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Bolton Nuts » BWFC » Bolton Wanderers Banter » GREATEST SEASONS: One last hurrah for Lofthouse and his Wanderers

GREATEST SEASONS: One last hurrah for Lofthouse and his Wanderers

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karlypants

karlypants
Nat Lofthouse
Nat Lofthouse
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This season may linger long in the memory for the wrong reasons – but in the second of a five-part series we ask, what was the stand-out campaign in Wanderers’ history, and why?

In the third instalment – the highest-ever post-war league finish in 1958/59.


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FOOTBALL was just a couple of years from abolishing the maximum wage and changing forever as a results but for one final season Bolton Wanderers could truly consider themselves a giant of the English game.

There won’t be too many supporters around who can remember the Whites being cock of the walk and they had twice finished third in the roaring twenties, when the club earned a reputation as kings of the cup.

But in 1958/59 the team which had beaten Manchester United in the 1958 FA Cup final was right up there with any in the land.

Nat Lofthouse was reaching the end of his illustrious career, likewise the fearsome full-back Tommy Banks, but it was felt after their Wembley triumph that Bill Ridding’s experienced squad had what it took to shake the league title from Wolverhampton’s grip.

Manchester United were also rebuilding fast after the tragedy of Munich and the likes of Arsenal and Burnley were also gathering some momentum.

Lofthouse made a fast start, scoring twice in a 4-0 defeat of Leeds United in front of a curiously small home crowd just shy of 30,000.

Fans returned in droves for the next home game, a 4-1 triumph against Manchester City, and Nat would make it five goals in five games when Birmingham were also despatched at Burnden a few days later to put Bolton on top of the early league table.

That changed on September 17 when Arsenal rocked Bolton back on their heels with a surprisingly comprehensive 6-1 win at Highbury. Gordon Nutt scored two of the goals for the Gunners, who were 3-0 up by half time and five to the good by the time Ray Parry rescued a consolation from the penalty spot.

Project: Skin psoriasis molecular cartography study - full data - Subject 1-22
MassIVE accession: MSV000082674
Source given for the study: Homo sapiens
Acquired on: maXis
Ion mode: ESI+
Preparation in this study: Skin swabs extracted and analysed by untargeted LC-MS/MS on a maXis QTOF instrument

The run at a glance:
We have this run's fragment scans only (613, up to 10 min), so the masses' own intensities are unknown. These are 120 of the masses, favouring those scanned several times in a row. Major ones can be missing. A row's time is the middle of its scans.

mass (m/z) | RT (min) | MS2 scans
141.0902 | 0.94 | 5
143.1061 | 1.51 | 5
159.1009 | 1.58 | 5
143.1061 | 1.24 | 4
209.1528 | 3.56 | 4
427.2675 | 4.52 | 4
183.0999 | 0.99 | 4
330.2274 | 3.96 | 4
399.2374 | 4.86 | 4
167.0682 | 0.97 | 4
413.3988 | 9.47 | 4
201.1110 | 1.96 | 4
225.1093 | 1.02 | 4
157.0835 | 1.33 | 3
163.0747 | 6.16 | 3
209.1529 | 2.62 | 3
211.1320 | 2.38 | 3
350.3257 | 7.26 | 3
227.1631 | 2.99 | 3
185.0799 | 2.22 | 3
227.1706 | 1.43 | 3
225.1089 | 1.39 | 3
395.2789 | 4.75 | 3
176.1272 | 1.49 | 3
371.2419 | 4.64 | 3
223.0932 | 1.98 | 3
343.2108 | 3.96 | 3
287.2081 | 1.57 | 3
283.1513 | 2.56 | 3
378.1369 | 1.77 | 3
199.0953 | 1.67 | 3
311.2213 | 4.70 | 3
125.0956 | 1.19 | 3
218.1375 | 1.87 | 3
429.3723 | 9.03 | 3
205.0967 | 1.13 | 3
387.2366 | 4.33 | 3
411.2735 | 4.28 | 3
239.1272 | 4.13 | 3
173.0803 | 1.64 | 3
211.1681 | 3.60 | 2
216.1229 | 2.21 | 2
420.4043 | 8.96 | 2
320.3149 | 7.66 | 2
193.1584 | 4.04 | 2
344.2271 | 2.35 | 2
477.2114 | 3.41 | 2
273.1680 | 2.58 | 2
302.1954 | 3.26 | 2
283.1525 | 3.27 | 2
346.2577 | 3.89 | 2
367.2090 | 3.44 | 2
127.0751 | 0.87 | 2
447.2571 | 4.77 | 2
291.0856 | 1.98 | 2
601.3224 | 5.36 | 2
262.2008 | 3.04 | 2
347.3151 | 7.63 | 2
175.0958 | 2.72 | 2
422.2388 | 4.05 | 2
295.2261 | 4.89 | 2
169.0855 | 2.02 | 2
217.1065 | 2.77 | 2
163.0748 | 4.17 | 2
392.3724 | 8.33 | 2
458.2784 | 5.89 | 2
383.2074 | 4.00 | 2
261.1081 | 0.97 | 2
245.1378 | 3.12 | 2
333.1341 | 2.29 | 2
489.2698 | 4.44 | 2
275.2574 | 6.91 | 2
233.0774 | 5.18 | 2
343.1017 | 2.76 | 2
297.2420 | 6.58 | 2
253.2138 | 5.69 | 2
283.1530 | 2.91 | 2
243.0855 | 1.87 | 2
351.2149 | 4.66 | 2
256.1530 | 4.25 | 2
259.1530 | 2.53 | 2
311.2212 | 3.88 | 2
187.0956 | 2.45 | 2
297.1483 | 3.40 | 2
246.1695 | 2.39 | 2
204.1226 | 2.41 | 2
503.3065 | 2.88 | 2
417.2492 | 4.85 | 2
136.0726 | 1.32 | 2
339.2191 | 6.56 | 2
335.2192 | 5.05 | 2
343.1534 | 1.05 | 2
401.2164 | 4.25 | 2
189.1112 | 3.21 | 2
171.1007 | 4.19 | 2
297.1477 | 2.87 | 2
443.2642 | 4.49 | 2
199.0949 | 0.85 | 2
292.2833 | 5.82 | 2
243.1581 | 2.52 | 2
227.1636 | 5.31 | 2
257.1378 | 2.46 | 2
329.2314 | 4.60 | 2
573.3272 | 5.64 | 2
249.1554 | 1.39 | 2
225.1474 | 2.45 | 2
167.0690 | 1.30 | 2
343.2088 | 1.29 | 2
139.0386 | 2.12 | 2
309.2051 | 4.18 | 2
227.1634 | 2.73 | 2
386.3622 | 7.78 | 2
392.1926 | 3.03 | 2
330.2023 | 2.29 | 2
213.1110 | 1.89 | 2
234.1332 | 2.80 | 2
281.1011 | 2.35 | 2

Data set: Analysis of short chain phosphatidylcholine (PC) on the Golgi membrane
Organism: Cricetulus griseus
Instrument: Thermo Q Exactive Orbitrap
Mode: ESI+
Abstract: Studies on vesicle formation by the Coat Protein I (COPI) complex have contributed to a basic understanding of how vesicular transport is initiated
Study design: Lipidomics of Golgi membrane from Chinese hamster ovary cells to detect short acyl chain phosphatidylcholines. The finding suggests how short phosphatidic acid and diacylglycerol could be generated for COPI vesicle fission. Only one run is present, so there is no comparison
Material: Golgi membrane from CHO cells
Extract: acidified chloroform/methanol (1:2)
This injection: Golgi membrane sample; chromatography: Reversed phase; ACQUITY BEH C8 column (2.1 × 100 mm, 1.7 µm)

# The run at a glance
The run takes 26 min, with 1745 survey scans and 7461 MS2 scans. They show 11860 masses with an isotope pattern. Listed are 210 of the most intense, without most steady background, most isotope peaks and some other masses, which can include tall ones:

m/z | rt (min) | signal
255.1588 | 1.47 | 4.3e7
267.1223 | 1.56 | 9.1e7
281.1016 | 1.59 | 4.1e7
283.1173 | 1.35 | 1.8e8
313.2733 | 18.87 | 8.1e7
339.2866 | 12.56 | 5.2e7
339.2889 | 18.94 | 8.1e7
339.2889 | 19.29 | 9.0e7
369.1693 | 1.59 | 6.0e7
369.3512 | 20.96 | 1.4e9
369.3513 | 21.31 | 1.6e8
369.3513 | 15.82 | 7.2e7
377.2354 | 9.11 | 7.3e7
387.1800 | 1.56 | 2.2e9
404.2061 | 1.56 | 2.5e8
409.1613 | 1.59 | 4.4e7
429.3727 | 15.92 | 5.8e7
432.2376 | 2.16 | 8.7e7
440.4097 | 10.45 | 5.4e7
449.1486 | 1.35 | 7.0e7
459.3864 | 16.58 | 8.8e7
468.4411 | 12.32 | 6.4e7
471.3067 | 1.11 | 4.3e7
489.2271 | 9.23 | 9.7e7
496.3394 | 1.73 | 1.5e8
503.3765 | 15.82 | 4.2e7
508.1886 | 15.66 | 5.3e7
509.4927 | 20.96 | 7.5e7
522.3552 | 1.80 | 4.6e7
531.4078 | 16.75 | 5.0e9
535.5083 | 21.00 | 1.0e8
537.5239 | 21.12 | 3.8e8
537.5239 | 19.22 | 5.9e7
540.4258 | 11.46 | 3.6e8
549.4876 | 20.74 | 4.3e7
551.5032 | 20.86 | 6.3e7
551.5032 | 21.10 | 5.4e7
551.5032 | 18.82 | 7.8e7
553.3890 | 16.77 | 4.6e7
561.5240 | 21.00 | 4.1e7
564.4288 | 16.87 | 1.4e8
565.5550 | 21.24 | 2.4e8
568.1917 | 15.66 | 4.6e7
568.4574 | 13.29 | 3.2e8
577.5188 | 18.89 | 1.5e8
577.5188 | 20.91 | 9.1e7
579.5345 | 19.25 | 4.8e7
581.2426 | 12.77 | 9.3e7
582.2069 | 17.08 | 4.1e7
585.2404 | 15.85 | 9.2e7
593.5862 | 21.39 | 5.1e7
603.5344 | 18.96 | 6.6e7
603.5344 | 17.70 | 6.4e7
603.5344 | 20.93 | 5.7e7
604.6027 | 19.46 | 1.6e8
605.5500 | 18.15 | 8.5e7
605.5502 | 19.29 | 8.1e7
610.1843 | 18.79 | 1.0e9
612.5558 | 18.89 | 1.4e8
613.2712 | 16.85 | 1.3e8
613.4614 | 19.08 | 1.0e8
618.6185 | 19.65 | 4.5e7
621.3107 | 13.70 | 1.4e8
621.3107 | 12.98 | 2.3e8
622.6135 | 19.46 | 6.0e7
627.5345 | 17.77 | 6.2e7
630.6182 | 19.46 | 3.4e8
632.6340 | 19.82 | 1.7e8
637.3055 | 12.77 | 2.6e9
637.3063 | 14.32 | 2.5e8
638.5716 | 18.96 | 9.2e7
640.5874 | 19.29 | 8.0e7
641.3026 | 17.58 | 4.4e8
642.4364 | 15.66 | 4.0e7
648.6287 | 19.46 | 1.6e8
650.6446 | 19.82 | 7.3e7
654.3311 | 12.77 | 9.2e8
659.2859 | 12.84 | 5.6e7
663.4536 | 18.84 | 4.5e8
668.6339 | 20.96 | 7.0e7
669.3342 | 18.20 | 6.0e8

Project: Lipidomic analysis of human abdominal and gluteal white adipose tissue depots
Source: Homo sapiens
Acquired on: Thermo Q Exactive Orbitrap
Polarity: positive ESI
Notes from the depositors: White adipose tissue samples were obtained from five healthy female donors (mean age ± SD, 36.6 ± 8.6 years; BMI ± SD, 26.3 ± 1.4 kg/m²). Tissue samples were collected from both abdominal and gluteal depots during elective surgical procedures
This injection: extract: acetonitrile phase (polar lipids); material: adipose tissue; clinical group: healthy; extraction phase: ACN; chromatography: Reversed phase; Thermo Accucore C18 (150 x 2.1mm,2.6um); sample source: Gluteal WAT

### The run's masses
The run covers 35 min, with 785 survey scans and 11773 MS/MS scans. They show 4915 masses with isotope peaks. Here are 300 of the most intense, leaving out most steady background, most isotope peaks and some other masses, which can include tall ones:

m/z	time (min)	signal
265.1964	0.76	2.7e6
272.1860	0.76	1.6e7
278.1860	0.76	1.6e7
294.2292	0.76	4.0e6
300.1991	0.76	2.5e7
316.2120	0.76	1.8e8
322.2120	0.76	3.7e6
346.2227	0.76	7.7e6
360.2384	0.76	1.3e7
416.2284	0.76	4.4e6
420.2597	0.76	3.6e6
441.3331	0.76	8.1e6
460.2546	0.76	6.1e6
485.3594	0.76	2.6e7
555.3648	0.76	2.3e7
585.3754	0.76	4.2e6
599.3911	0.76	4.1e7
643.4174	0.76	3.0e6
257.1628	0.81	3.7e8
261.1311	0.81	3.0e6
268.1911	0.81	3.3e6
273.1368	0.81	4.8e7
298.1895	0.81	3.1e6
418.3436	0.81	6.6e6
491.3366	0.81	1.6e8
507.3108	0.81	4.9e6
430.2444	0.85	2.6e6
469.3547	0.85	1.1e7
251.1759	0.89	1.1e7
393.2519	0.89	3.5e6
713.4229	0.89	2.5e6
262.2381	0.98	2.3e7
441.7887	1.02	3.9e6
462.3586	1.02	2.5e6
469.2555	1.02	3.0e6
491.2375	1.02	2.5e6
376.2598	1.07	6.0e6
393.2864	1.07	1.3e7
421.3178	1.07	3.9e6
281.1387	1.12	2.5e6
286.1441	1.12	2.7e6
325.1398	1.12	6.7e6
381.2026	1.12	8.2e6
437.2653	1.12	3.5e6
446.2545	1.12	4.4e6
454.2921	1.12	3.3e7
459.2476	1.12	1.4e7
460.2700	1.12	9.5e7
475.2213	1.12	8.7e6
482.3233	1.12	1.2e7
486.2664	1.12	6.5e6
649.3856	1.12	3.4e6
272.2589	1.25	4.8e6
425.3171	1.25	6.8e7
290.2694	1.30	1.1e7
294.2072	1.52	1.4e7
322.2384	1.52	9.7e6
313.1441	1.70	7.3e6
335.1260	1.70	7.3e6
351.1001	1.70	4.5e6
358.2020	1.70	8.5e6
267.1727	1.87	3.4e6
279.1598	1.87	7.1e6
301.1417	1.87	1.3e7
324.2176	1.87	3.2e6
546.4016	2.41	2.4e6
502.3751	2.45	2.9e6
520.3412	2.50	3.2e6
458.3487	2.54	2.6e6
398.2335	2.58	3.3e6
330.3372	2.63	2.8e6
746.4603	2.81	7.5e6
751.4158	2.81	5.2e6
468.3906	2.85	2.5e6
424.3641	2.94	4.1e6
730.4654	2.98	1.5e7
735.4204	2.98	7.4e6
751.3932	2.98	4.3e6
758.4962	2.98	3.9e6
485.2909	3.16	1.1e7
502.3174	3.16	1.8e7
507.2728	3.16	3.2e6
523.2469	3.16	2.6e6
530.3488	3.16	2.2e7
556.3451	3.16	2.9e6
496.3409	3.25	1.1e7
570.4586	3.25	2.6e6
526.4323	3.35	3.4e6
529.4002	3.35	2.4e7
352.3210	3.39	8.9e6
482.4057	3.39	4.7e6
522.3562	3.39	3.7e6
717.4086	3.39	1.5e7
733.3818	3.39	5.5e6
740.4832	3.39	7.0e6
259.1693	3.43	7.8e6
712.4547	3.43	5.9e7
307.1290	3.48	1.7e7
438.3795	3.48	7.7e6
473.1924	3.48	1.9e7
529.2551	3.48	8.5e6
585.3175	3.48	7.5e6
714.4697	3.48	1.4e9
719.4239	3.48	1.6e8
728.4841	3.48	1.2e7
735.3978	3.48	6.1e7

Wanderers got a measure of revenge just over a week later as Brian Birch and Lofthouse helped them to a 2-1 win on home soil, a result which was followed up by a gutsy 1-0 triumph at a fog-filled Stamford Bridge, courtesy of another Lofthouse header.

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The new BBC programme Grandstand had just aired when Bolton were called to play the Charity Shield against Stan Cullis’s champions Wolves.

Hosted at Burnden in front of 36,029 fans, the game proved a one-sided affair and Bolton led 2-0 at the break through Hill and Neville Bannister. Lofthouse spent 10 minutes in goal after Joe Dean - in for Hopkinson - was injured. Thankfully, Hopkinson was watching in the stands and after he came down to get changed, Nat went on to score two goals in his more natural posiiton. Wolves got themselves a consolation through Cliff Durandt but the silverware was staying at Burnden.

Though the great Lion of Vienna was advancing in years, Bolton did have a couple of bright young attacking talents on the horizon, one of which was inside-forward Freddie Hill, who had been spotted playing junior football in Sheffield and signed ahead of Wednesday.

Hill had made his debut the season before but his first two goals came in a 4-0 win against Blackpool, one of which was from the penalty spot. His chance in the side had come as a result of an injury to Ray Parry – but he was soon pressing for regular inclusion in the side and flitted around a number of positions in midfield and attack that season.

Wanderers had the components for the title challenge but frustrating defeats against Burnley and West Ham had people questioning whether they had the consistency. The answer was a resounding victory against Manchester United, the majority of which was lost in the fog.